We do the same in business settings.
We Give Our Power Away
When we hand our thoughts and feelings to other people or the bigger "world," we give our power away. So, in essence, you are saying. I am not in control of my emotions, or I am not in control of the way I act.
It's that belief that makes you feel powerless.
When you feel powerless, you certainly don't feel confident!
Who's fault is it?
It's not anyone's fault, but we look to lay blame somewhere. Really, is it the rain's fault that you feel sad? No. Nor is it your boss's fault that you feel overwhelmed. And it's not the employee's fault for questioning something in a staff meeting. I know it sure feels like it. But hear me out for a moment.
Regain Your Sense of Control
When you gain access to what is going on inside of you, you can regain your sense of control and power.
We can see rain as a pain in the butt or a blessing. We can enjoy the sprinkles as we take out our umbrellas or grumble and groan at how it's wrecking our plans. It's up to us how we see it. In the same way, when we do self-reflective work, we can begin to feel grateful for the disgruntled staff member. They are growing our conflict resolution.
Take Back Your Power With This Tool
Here is the tool to gain back that control and increase your confidence. Using the Inner Guidance Cycle, you can shift from giving your control away to taking your power back.
There are 4 steps to the Inner Guidance Cycle: Pause, Ponder, Pivot and Proceed.
Let's use the example from above to see the Inner Guidance Cycle in action.
🛠 The Tool: The Inner Guidance Cycle in Action
PAUSE: Stop and take a deep breath.
When your boss hands you another task, and you begin to feel overwhelmed, then PAUSE. Often, our first reaction is to direct frustration and anger at our boss. That gives power to them. They are in control of how you feel if you let them be.
When a team member asks a pointed question at the staff meeting, you may feel triggered and put on the spot. You know they said it to make you look bad. Your automatic reactionary response is to lash back at them. Before you react, pause!
Take a deep breath and begin to tune into yourself.
PONDER: Reflect on what is going on inside of you.
Take time to check your thoughts, feelings, and body sensations. These are the parts of your Inner Guidance System. Just like a compass, they can guide you. Take time to PONDER and reflect. They help you identify your triggers.
Do you think your boss is a jerk? Perhaps you are wondering how you will ever be able to handle the workload. You might be thinking that you have to do it immediately. But, on the other hand, you could be telling yourself how unfair this is.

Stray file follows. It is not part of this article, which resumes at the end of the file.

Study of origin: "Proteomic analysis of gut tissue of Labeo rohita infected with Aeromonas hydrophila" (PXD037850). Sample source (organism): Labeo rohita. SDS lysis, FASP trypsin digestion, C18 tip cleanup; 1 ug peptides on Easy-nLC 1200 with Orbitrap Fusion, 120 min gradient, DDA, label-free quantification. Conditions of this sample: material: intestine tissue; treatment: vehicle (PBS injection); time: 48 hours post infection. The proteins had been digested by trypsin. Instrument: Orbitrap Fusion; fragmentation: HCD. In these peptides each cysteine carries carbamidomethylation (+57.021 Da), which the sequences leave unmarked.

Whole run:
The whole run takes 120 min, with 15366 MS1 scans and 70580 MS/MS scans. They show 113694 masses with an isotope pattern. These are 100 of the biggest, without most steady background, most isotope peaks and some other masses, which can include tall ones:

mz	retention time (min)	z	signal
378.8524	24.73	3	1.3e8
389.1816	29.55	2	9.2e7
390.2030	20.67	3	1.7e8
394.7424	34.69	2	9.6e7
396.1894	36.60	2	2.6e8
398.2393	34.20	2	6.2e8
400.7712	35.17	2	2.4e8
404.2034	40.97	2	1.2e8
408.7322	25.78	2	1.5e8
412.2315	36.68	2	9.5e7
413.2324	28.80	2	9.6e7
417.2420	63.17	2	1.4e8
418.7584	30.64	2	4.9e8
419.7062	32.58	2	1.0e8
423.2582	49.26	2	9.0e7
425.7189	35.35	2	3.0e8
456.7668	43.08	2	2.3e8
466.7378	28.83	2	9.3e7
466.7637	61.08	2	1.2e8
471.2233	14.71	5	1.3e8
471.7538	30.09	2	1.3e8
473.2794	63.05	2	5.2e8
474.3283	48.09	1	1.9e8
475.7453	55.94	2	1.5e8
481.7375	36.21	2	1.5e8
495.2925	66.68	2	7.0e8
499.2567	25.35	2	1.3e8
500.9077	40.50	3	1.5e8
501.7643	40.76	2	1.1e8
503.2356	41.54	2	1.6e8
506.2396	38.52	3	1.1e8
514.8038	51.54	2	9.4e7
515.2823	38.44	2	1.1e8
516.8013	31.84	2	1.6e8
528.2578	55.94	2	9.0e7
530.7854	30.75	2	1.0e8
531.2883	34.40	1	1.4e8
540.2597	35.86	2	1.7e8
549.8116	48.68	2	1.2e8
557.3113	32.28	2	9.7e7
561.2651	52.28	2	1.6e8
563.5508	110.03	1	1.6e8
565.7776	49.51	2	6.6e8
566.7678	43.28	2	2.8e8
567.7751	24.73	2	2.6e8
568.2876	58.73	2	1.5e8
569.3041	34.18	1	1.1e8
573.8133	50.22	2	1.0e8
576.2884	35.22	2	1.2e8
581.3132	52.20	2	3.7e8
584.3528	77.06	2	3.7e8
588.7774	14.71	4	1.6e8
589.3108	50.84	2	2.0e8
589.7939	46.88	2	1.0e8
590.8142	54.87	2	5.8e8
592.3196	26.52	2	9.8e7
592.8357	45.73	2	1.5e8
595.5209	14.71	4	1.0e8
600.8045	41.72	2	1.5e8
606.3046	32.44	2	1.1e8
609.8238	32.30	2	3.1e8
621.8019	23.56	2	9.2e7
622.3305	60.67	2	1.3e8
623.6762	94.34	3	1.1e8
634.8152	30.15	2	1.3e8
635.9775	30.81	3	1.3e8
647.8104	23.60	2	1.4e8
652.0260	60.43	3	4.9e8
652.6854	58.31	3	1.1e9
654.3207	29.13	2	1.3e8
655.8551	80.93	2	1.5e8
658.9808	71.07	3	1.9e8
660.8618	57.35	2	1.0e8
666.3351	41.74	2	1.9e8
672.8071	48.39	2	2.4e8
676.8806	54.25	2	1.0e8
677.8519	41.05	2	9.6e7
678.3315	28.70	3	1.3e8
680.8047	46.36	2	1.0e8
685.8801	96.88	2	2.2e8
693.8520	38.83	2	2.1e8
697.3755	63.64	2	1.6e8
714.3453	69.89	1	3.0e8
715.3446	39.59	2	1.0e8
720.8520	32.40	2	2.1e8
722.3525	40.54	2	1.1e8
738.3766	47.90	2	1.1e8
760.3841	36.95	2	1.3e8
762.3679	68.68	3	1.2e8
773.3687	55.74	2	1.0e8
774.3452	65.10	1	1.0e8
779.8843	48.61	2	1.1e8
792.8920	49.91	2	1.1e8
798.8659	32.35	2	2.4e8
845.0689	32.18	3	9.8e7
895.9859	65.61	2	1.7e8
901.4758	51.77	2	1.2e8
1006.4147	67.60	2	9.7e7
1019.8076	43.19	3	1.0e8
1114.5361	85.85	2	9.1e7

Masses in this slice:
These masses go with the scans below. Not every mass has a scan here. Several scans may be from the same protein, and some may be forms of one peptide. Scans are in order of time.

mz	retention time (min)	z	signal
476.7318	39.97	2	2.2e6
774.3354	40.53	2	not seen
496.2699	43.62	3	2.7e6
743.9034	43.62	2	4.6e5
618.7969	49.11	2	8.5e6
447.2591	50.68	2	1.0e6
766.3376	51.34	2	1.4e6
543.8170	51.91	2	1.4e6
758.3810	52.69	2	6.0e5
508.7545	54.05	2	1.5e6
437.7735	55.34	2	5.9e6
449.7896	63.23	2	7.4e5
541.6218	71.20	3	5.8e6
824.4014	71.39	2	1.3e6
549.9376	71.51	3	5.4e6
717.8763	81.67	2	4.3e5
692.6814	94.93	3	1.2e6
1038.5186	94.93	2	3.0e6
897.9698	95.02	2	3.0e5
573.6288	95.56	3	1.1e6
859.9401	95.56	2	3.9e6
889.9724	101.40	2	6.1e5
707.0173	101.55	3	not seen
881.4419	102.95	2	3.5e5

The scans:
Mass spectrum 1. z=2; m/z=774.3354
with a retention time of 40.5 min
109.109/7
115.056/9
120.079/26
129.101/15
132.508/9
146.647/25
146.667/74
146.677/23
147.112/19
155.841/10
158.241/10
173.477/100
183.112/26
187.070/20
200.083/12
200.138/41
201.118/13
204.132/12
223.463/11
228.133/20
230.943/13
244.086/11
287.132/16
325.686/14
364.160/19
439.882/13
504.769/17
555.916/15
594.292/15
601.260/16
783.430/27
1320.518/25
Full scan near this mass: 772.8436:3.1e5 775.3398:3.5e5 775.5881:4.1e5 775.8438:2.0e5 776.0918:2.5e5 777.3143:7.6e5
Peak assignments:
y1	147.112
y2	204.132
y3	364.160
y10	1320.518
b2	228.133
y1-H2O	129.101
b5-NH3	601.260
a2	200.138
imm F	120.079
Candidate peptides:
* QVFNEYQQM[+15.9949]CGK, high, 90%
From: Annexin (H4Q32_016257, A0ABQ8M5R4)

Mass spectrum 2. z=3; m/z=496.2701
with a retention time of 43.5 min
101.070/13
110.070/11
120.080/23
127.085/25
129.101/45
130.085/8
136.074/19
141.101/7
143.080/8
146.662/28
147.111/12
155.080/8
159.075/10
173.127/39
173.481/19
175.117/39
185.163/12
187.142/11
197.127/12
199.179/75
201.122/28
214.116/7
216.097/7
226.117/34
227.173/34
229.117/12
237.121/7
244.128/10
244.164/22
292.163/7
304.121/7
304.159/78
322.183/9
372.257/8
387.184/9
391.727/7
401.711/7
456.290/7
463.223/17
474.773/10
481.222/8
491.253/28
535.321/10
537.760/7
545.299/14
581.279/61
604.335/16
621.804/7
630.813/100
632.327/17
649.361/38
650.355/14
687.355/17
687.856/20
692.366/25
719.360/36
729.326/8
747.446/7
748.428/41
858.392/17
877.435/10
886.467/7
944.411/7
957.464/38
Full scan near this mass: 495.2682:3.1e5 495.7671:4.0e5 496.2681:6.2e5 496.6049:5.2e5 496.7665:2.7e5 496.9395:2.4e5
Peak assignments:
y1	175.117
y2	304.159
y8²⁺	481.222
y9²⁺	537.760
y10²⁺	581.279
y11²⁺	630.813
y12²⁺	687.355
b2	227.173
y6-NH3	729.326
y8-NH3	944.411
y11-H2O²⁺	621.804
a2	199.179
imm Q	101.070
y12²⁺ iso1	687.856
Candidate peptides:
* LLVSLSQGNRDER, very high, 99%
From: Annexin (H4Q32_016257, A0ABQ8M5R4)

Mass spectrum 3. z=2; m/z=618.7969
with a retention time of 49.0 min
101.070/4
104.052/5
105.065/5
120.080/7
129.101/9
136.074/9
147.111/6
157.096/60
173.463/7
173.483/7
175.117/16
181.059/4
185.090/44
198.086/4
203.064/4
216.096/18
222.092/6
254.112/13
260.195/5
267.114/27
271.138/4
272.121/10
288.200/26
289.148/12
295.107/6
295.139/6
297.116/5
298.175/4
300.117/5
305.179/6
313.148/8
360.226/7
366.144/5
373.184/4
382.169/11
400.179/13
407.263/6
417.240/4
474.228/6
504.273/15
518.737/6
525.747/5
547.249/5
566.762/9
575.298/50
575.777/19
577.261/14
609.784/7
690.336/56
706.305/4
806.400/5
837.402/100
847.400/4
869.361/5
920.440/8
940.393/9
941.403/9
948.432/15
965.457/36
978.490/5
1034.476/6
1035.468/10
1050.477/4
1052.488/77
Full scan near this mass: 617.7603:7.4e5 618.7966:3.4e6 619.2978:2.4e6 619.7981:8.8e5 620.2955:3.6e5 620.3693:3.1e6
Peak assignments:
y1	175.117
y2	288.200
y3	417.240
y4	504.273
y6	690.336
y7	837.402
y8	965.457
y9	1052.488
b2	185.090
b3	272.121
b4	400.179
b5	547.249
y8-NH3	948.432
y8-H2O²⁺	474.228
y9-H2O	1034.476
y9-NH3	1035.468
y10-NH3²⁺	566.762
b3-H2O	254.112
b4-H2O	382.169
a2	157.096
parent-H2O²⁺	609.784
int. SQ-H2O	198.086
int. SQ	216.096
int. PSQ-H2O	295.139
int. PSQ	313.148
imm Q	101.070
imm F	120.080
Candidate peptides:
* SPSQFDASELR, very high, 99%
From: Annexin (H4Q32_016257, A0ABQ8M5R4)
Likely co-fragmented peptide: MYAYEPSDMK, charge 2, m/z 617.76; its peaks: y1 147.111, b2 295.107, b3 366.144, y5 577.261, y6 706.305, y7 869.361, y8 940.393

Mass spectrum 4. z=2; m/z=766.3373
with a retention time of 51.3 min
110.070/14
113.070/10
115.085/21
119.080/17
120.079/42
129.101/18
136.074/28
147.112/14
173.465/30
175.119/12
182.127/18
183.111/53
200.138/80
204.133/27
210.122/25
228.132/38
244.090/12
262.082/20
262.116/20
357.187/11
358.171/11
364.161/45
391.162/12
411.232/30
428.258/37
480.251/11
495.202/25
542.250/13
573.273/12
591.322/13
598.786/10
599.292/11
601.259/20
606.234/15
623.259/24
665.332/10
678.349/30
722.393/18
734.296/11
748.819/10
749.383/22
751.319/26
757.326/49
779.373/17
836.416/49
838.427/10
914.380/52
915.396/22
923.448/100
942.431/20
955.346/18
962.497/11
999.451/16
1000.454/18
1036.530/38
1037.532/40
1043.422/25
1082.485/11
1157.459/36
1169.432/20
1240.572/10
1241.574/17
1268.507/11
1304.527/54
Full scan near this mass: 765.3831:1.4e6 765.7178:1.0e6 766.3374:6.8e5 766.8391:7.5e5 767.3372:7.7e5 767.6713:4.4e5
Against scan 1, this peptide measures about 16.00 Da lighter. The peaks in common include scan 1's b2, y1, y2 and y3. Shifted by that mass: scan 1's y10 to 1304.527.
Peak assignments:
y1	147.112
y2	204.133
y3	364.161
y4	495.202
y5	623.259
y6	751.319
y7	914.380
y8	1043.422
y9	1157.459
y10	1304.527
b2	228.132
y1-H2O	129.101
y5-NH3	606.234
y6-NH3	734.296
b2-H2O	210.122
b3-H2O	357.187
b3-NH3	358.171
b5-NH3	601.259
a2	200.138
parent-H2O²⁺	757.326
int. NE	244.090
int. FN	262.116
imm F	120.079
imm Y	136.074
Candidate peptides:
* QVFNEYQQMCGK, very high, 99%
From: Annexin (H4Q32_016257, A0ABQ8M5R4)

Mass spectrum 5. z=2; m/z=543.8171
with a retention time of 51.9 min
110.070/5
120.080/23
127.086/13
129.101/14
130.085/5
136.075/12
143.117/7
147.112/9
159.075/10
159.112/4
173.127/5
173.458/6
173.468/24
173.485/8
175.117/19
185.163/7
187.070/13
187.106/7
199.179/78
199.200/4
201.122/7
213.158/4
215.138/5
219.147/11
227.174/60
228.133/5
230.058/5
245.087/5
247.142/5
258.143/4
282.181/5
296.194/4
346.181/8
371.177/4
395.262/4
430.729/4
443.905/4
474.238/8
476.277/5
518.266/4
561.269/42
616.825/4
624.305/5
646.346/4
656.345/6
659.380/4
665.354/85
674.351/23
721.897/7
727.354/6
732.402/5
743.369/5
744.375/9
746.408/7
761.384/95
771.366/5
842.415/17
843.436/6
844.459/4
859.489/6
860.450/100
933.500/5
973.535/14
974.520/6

Do you believe this employee is trying to get you fired? Do you want to squash them, quiet them or put them in their place? Just notice the thoughts.
Are you experiencing a sense of overwhelm? Anger? Frustration? Despair? Incompetence?
3️⃣ Body Sensations:
These are often the clues that tell you what you are feeling. They help you become smarter about emotions and better able to name and tame them in the future.
Start to reflect on what set you off. You're still PONDERING at this stage.
🤔 What was the trigger?
Take time to consider what caused you to react strongly and quickly.
When a team member asks you a question at the staff meeting, and you immediately feel your composure slipping, consider the trigger.
Example of triggers
Our triggers are often around "not enoughness."
You may also be triggered by
💭 What mistaken beliefs do I have?
"I have to do this now."
Do you really?
"I have to do it perfectly."
What does good enough look like? What is the real expectation versus my own "perfectionist" expectations?
"I can't say no."
"I need to have an answer."
"They are out to get me."
💜 What values are not being honoured here?
Perhaps your value of family time is being squashed because you will now have to work late. Maybe you feel that you will have to rush this project or another one now, and that impedes your value of doing good work. Perhaps you are not feeling respected or appreciated.
This whole reflection piece in the PONDER stage of the Inner Guidance Cycle serves to awaken new insights. This awareness is what allows you to take back control.
As you sift through all of the stuff inside you, you'll see the mess of thoughts, feelings and body sensations begin to settle, and you'll often be left with a clearer picture. It is that clarity that can make you do a bit of a shift in your thoughts and feelings. That is the PIVOT stage.
PIVOT: Shifting how you see things
When you see things in a new light, you shift your perspective. PIVOTING allows you to head in a different direction. Perhaps instead of feeling out of control and angry with your boss, you take a deep breath and ask if you can have a moment of their time.
PROCEEDING back into action
When you are proceeding, you are taking your finger off the pause button and PROCEEDING back into motion. You might ask if you can renegotiate the deadline. You might suggest splitting the task between you and another person. You might say no. Any of these actions put you back in control and feel an increase in confidence.
By moving through the steps of the Inner Guidance Cycle, Pause, Ponder, Pivot and Proceed, you begin to take back your inner power. Instead of feeling out of control, you begin to regain a sense of power. But this time, it is internal power.